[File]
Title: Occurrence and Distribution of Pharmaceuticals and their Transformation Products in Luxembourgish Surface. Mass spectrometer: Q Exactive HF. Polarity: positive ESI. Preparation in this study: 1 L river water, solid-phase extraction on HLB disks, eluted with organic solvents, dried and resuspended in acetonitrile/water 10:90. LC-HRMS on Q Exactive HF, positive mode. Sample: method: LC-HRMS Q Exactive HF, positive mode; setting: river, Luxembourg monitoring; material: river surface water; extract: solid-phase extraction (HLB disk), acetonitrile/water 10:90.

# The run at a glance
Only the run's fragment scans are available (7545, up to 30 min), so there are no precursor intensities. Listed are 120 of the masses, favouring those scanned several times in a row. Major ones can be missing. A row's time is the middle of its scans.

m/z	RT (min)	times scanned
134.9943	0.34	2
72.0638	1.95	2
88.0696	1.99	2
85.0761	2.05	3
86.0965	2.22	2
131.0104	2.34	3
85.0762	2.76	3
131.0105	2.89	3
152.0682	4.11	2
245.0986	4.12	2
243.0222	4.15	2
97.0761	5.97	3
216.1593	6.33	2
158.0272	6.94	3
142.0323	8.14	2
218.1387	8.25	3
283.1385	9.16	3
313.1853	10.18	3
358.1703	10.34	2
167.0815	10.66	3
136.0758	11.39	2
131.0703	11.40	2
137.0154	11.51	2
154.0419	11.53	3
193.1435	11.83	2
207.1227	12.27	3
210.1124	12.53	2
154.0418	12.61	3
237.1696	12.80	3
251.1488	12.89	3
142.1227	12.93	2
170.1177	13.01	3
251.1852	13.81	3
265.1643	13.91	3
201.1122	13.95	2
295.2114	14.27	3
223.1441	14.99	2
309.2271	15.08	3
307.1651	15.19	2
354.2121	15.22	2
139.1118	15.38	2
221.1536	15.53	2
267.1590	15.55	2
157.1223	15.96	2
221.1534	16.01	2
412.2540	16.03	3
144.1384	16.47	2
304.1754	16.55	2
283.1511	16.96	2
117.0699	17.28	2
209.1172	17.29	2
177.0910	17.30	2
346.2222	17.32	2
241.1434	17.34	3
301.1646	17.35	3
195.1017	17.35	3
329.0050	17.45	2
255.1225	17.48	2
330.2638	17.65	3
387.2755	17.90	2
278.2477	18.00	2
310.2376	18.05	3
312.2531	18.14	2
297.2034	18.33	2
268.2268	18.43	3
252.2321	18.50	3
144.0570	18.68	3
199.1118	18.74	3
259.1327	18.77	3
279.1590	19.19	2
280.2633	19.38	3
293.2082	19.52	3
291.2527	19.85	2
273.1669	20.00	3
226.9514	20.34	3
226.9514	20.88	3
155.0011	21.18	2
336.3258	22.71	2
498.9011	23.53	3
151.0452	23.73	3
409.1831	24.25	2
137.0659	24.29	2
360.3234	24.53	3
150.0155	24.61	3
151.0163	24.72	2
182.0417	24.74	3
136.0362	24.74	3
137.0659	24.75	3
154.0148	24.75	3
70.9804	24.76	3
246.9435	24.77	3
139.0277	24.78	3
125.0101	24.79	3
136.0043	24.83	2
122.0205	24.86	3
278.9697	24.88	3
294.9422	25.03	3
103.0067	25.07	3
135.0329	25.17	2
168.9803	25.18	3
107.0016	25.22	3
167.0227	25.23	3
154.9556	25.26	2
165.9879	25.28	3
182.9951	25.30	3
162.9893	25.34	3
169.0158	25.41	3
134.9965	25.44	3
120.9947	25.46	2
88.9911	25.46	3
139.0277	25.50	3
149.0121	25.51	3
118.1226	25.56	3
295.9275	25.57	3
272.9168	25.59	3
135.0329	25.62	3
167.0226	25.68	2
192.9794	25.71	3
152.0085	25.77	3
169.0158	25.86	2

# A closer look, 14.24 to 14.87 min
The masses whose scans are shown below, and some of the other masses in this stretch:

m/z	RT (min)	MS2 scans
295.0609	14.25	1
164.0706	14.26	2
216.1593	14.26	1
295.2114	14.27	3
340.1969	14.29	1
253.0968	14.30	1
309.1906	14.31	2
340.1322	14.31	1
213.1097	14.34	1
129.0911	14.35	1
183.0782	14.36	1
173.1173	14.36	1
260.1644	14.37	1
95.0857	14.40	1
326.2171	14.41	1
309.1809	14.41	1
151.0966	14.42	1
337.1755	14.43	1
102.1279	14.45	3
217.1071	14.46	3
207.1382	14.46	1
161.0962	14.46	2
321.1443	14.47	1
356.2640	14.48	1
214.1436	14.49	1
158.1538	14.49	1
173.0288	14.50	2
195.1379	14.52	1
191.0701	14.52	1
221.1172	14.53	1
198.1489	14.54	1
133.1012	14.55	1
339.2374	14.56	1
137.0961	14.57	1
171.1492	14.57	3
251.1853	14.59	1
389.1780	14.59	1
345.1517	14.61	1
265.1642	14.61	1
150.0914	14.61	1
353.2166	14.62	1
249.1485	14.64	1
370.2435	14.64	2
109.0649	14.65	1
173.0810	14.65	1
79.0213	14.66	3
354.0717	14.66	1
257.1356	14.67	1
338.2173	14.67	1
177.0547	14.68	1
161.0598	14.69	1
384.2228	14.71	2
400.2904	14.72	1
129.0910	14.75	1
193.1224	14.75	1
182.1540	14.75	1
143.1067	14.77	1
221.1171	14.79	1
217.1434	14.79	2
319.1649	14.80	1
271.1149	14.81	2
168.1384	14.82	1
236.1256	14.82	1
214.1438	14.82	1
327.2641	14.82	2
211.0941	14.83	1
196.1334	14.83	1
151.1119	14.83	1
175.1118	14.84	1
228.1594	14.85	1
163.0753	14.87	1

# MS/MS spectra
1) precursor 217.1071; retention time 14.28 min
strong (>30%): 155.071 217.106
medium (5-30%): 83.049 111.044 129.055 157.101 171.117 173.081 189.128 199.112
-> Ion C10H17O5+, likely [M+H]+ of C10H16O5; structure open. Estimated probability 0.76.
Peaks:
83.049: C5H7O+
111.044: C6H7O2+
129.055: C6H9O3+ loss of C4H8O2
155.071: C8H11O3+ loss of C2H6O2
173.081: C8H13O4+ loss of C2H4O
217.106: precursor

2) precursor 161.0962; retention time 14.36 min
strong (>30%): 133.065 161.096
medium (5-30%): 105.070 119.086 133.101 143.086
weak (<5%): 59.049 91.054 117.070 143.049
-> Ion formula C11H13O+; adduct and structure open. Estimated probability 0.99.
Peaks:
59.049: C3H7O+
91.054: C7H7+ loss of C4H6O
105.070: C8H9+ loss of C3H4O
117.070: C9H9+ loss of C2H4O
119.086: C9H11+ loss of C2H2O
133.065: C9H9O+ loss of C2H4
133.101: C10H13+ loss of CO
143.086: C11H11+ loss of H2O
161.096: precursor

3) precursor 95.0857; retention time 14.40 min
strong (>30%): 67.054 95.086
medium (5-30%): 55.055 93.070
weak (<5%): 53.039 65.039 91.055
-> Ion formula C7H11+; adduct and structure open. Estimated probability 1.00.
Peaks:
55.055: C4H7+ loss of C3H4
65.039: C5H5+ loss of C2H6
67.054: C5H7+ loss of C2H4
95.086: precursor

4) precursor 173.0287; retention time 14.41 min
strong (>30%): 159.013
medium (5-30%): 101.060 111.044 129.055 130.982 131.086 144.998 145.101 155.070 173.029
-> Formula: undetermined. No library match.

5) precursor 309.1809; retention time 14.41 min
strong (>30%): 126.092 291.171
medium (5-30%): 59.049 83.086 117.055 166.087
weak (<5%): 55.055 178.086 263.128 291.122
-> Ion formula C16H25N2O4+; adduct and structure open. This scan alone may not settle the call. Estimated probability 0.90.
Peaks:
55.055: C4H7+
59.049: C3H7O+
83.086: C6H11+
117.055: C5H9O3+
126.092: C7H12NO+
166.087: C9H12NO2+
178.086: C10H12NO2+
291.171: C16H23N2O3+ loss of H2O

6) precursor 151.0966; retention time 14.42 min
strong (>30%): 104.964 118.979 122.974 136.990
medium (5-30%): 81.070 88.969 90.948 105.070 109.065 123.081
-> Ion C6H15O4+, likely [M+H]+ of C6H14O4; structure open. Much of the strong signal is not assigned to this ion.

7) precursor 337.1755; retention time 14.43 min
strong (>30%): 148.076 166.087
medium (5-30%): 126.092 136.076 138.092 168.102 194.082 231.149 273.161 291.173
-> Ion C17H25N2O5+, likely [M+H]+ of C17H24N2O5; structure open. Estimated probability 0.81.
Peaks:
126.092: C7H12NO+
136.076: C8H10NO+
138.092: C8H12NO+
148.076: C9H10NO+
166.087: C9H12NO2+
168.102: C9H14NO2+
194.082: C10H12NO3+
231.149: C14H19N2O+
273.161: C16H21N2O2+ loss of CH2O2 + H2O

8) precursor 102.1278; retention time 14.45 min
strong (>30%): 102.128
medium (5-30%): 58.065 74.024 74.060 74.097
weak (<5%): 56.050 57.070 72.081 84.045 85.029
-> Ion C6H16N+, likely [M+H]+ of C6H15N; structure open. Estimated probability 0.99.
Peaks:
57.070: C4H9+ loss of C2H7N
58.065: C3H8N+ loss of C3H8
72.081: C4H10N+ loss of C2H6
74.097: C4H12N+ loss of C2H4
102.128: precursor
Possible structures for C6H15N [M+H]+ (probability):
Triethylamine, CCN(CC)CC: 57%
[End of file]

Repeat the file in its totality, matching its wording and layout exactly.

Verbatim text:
Title: Occurrence and Distribution of Pharmaceuticals and their Transformation Products in Luxembourgish Surface. Mass spectrometer: Q Exactive HF. Polarity: positive ESI. Preparation in this study: 1 L river water, solid-phase extraction on HLB disks, eluted with organic solvents, dried and resuspended in acetonitrile/water 10:90. LC-HRMS on Q Exactive HF, positive mode. Sample: method: LC-HRMS Q Exactive HF, positive mode; setting: river, Luxembourg monitoring; material: river surface water; extract: solid-phase extraction (HLB disk), acetonitrile/water 10:90.

# The run at a glance
Only the run's fragment scans are available (7545, up to 30 min), so there are no precursor intensities. Listed are 120 of the masses, favouring those scanned several times in a row. Major ones can be missing. A row's time is the middle of its scans.

m/z	RT (min)	times scanned
134.9943	0.34	2
72.0638	1.95	2
88.0696	1.99	2
85.0761	2.05	3
86.0965	2.22	2
131.0104	2.34	3
85.0762	2.76	3
131.0105	2.89	3
152.0682	4.11	2
245.0986	4.12	2
243.0222	4.15	2
97.0761	5.97	3
216.1593	6.33	2
158.0272	6.94	3
142.0323	8.14	2
218.1387	8.25	3
283.1385	9.16	3
313.1853	10.18	3
358.1703	10.34	2
167.0815	10.66	3
136.0758	11.39	2
131.0703	11.40	2
137.0154	11.51	2
154.0419	11.53	3
193.1435	11.83	2
207.1227	12.27	3
210.1124	12.53	2
154.0418	12.61	3
237.1696	12.80	3
251.1488	12.89	3
142.1227	12.93	2
170.1177	13.01	3
251.1852	13.81	3
265.1643	13.91	3
201.1122	13.95	2
295.2114	14.27	3
223.1441	14.99	2
309.2271	15.08	3
307.1651	15.19	2
354.2121	15.22	2
139.1118	15.38	2
221.1536	15.53	2
267.1590	15.55	2
157.1223	15.96	2
221.1534	16.01	2
412.2540	16.03	3
144.1384	16.47	2
304.1754	16.55	2
283.1511	16.96	2
117.0699	17.28	2
209.1172	17.29	2
177.0910	17.30	2
346.2222	17.32	2
241.1434	17.34	3
301.1646	17.35	3
195.1017	17.35	3
329.0050	17.45	2
255.1225	17.48	2
330.2638	17.65	3
387.2755	17.90	2
278.2477	18.00	2
310.2376	18.05	3
312.2531	18.14	2
297.2034	18.33	2
268.2268	18.43	3
252.2321	18.50	3
144.0570	18.68	3
199.1118	18.74	3
259.1327	18.77	3
279.1590	19.19	2
280.2633	19.38	3
293.2082	19.52	3
291.2527	19.85	2
273.1669	20.00	3
226.9514	20.34	3
226.9514	20.88	3
155.0011	21.18	2
336.3258	22.71	2
498.9011	23.53	3
151.0452	23.73	3
409.1831	24.25	2
137.0659	24.29	2
360.3234	24.53	3
150.0155	24.61	3
151.0163	24.72	2
182.0417	24.74	3
136.0362	24.74	3
137.0659	24.75	3
154.0148	24.75	3
70.9804	24.76	3
246.9435	24.77	3
139.0277	24.78	3
125.0101	24.79	3
136.0043	24.83	2
122.0205	24.86	3
278.9697	24.88	3
294.9422	25.03	3
103.0067	25.07	3
135.0329	25.17	2
168.9803	25.18	3
107.0016	25.22	3
167.0227	25.23	3
154.9556	25.26	2
165.9879	25.28	3
182.9951	25.30	3
162.9893	25.34	3
169.0158	25.41	3
134.9965	25.44	3
120.9947	25.46	2
88.9911	25.46	3
139.0277	25.50	3
149.0121	25.51	3
118.1226	25.56	3
295.9275	25.57	3
272.9168	25.59	3
135.0329	25.62	3
167.0226	25.68	2
192.9794	25.71	3
152.0085	25.77	3
169.0158	25.86	2

# A closer look, 14.24 to 14.87 min
The masses whose scans are shown below, and some of the other masses in this stretch:

m/z	RT (min)	MS2 scans
295.0609	14.25	1
164.0706	14.26	2
216.1593	14.26	1
295.2114	14.27	3
340.1969	14.29	1
253.0968	14.30	1
309.1906	14.31	2
340.1322	14.31	1
213.1097	14.34	1
129.0911	14.35	1
183.0782	14.36	1
173.1173	14.36	1
260.1644	14.37	1
95.0857	14.40	1
326.2171	14.41	1
309.1809	14.41	1
151.0966	14.42	1
337.1755	14.43	1
102.1279	14.45	3
217.1071	14.46	3
207.1382	14.46	1
161.0962	14.46	2
321.1443	14.47	1
356.2640	14.48	1
214.1436	14.49	1
158.1538	14.49	1
173.0288	14.50	2
195.1379	14.52	1
191.0701	14.52	1
221.1172	14.53	1
198.1489	14.54	1
133.1012	14.55	1
339.2374	14.56	1
137.0961	14.57	1
171.1492	14.57	3
251.1853	14.59	1
389.1780	14.59	1
345.1517	14.61	1
265.1642	14.61	1
150.0914	14.61	1
353.2166	14.62	1
249.1485	14.64	1
370.2435	14.64	2
109.0649	14.65	1
173.0810	14.65	1
79.0213	14.66	3
354.0717	14.66	1
257.1356	14.67	1
338.2173	14.67	1
177.0547	14.68	1
161.0598	14.69	1
384.2228	14.71	2
400.2904	14.72	1
129.0910	14.75	1
193.1224	14.75	1
182.1540	14.75	1
143.1067	14.77	1
221.1171	14.79	1
217.1434	14.79	2
319.1649	14.80	1
271.1149	14.81	2
168.1384	14.82	1
236.1256	14.82	1
214.1438	14.82	1
327.2641	14.82	2
211.0941	14.83	1
196.1334	14.83	1
151.1119	14.83	1
175.1118	14.84	1
228.1594	14.85	1
163.0753	14.87	1

# MS/MS spectra
1) precursor 217.1071; retention time 14.28 min
strong (>30%): 155.071 217.106
medium (5-30%): 83.049 111.044 129.055 157.101 171.117 173.081 189.128 199.112
-> Ion C10H17O5+, likely [M+H]+ of C10H16O5; structure open. Estimated probability 0.76.
Peaks:
83.049: C5H7O+
111.044: C6H7O2+
129.055: C6H9O3+ loss of C4H8O2
155.071: C8H11O3+ loss of C2H6O2
173.081: C8H13O4+ loss of C2H4O
217.106: precursor

2) precursor 161.0962; retention time 14.36 min
strong (>30%): 133.065 161.096
medium (5-30%): 105.070 119.086 133.101 143.086
weak (<5%): 59.049 91.054 117.070 143.049
-> Ion formula C11H13O+; adduct and structure open. Estimated probability 0.99.
Peaks:
59.049: C3H7O+
91.054: C7H7+ loss of C4H6O
105.070: C8H9+ loss of C3H4O
117.070: C9H9+ loss of C2H4O
119.086: C9H11+ loss of C2H2O
133.065: C9H9O+ loss of C2H4
133.101: C10H13+ loss of CO
143.086: C11H11+ loss of H2O
161.096: precursor

3) precursor 95.0857; retention time 14.40 min
strong (>30%): 67.054 95.086
medium (5-30%): 55.055 93.070
weak (<5%): 53.039 65.039 91.055
-> Ion formula C7H11+; adduct and structure open. Estimated probability 1.00.
Peaks:
55.055: C4H7+ loss of C3H4
65.039: C5H5+ loss of C2H6
67.054: C5H7+ loss of C2H4
95.086: precursor

4) precursor 173.0287; retention time 14.41 min
strong (>30%): 159.013
medium (5-30%): 101.060 111.044 129.055 130.982 131.086 144.998 145.101 155.070 173.029
-> Formula: undetermined. No library match.

5) precursor 309.1809; retention time 14.41 min
strong (>30%): 126.092 291.171
medium (5-30%): 59.049 83.086 117.055 166.087
weak (<5%): 55.055 178.086 263.128 291.122
-> Ion formula C16H25N2O4+; adduct and structure open. This scan alone may not settle the call. Estimated probability 0.90.
Peaks:
55.055: C4H7+
59.049: C3H7O+
83.086: C6H11+
117.055: C5H9O3+
126.092: C7H12NO+
166.087: C9H12NO2+
178.086: C10H12NO2+
291.171: C16H23N2O3+ loss of H2O

6) precursor 151.0966; retention time 14.42 min
strong (>30%): 104.964 118.979 122.974 136.990
medium (5-30%): 81.070 88.969 90.948 105.070 109.065 123.081
-> Ion C6H15O4+, likely [M+H]+ of C6H14O4; structure open. Much of the strong signal is not assigned to this ion.

7) precursor 337.1755; retention time 14.43 min
strong (>30%): 148.076 166.087
medium (5-30%): 126.092 136.076 138.092 168.102 194.082 231.149 273.161 291.173
-> Ion C17H25N2O5+, likely [M+H]+ of C17H24N2O5; structure open. Estimated probability 0.81.
Peaks:
126.092: C7H12NO+
136.076: C8H10NO+
138.092: C8H12NO+
148.076: C9H10NO+
166.087: C9H12NO2+
168.102: C9H14NO2+
194.082: C10H12NO3+
231.149: C14H19N2O+
273.161: C16H21N2O2+ loss of CH2O2 + H2O

8) precursor 102.1278; retention time 14.45 min
strong (>30%): 102.128
medium (5-30%): 58.065 74.024 74.060 74.097
weak (<5%): 56.050 57.070 72.081 84.045 85.029
-> Ion C6H16N+, likely [M+H]+ of C6H15N; structure open. Estimated probability 0.99.
Peaks:
57.070: C4H9+ loss of C2H7N
58.065: C3H8N+ loss of C3H8
72.081: C4H10N+ loss of C2H6
74.097: C4H12N+ loss of C2H4
102.128: precursor
Possible structures for C6H15N [M+H]+ (probability):
Triethylamine, CCN(CC)CC: 57%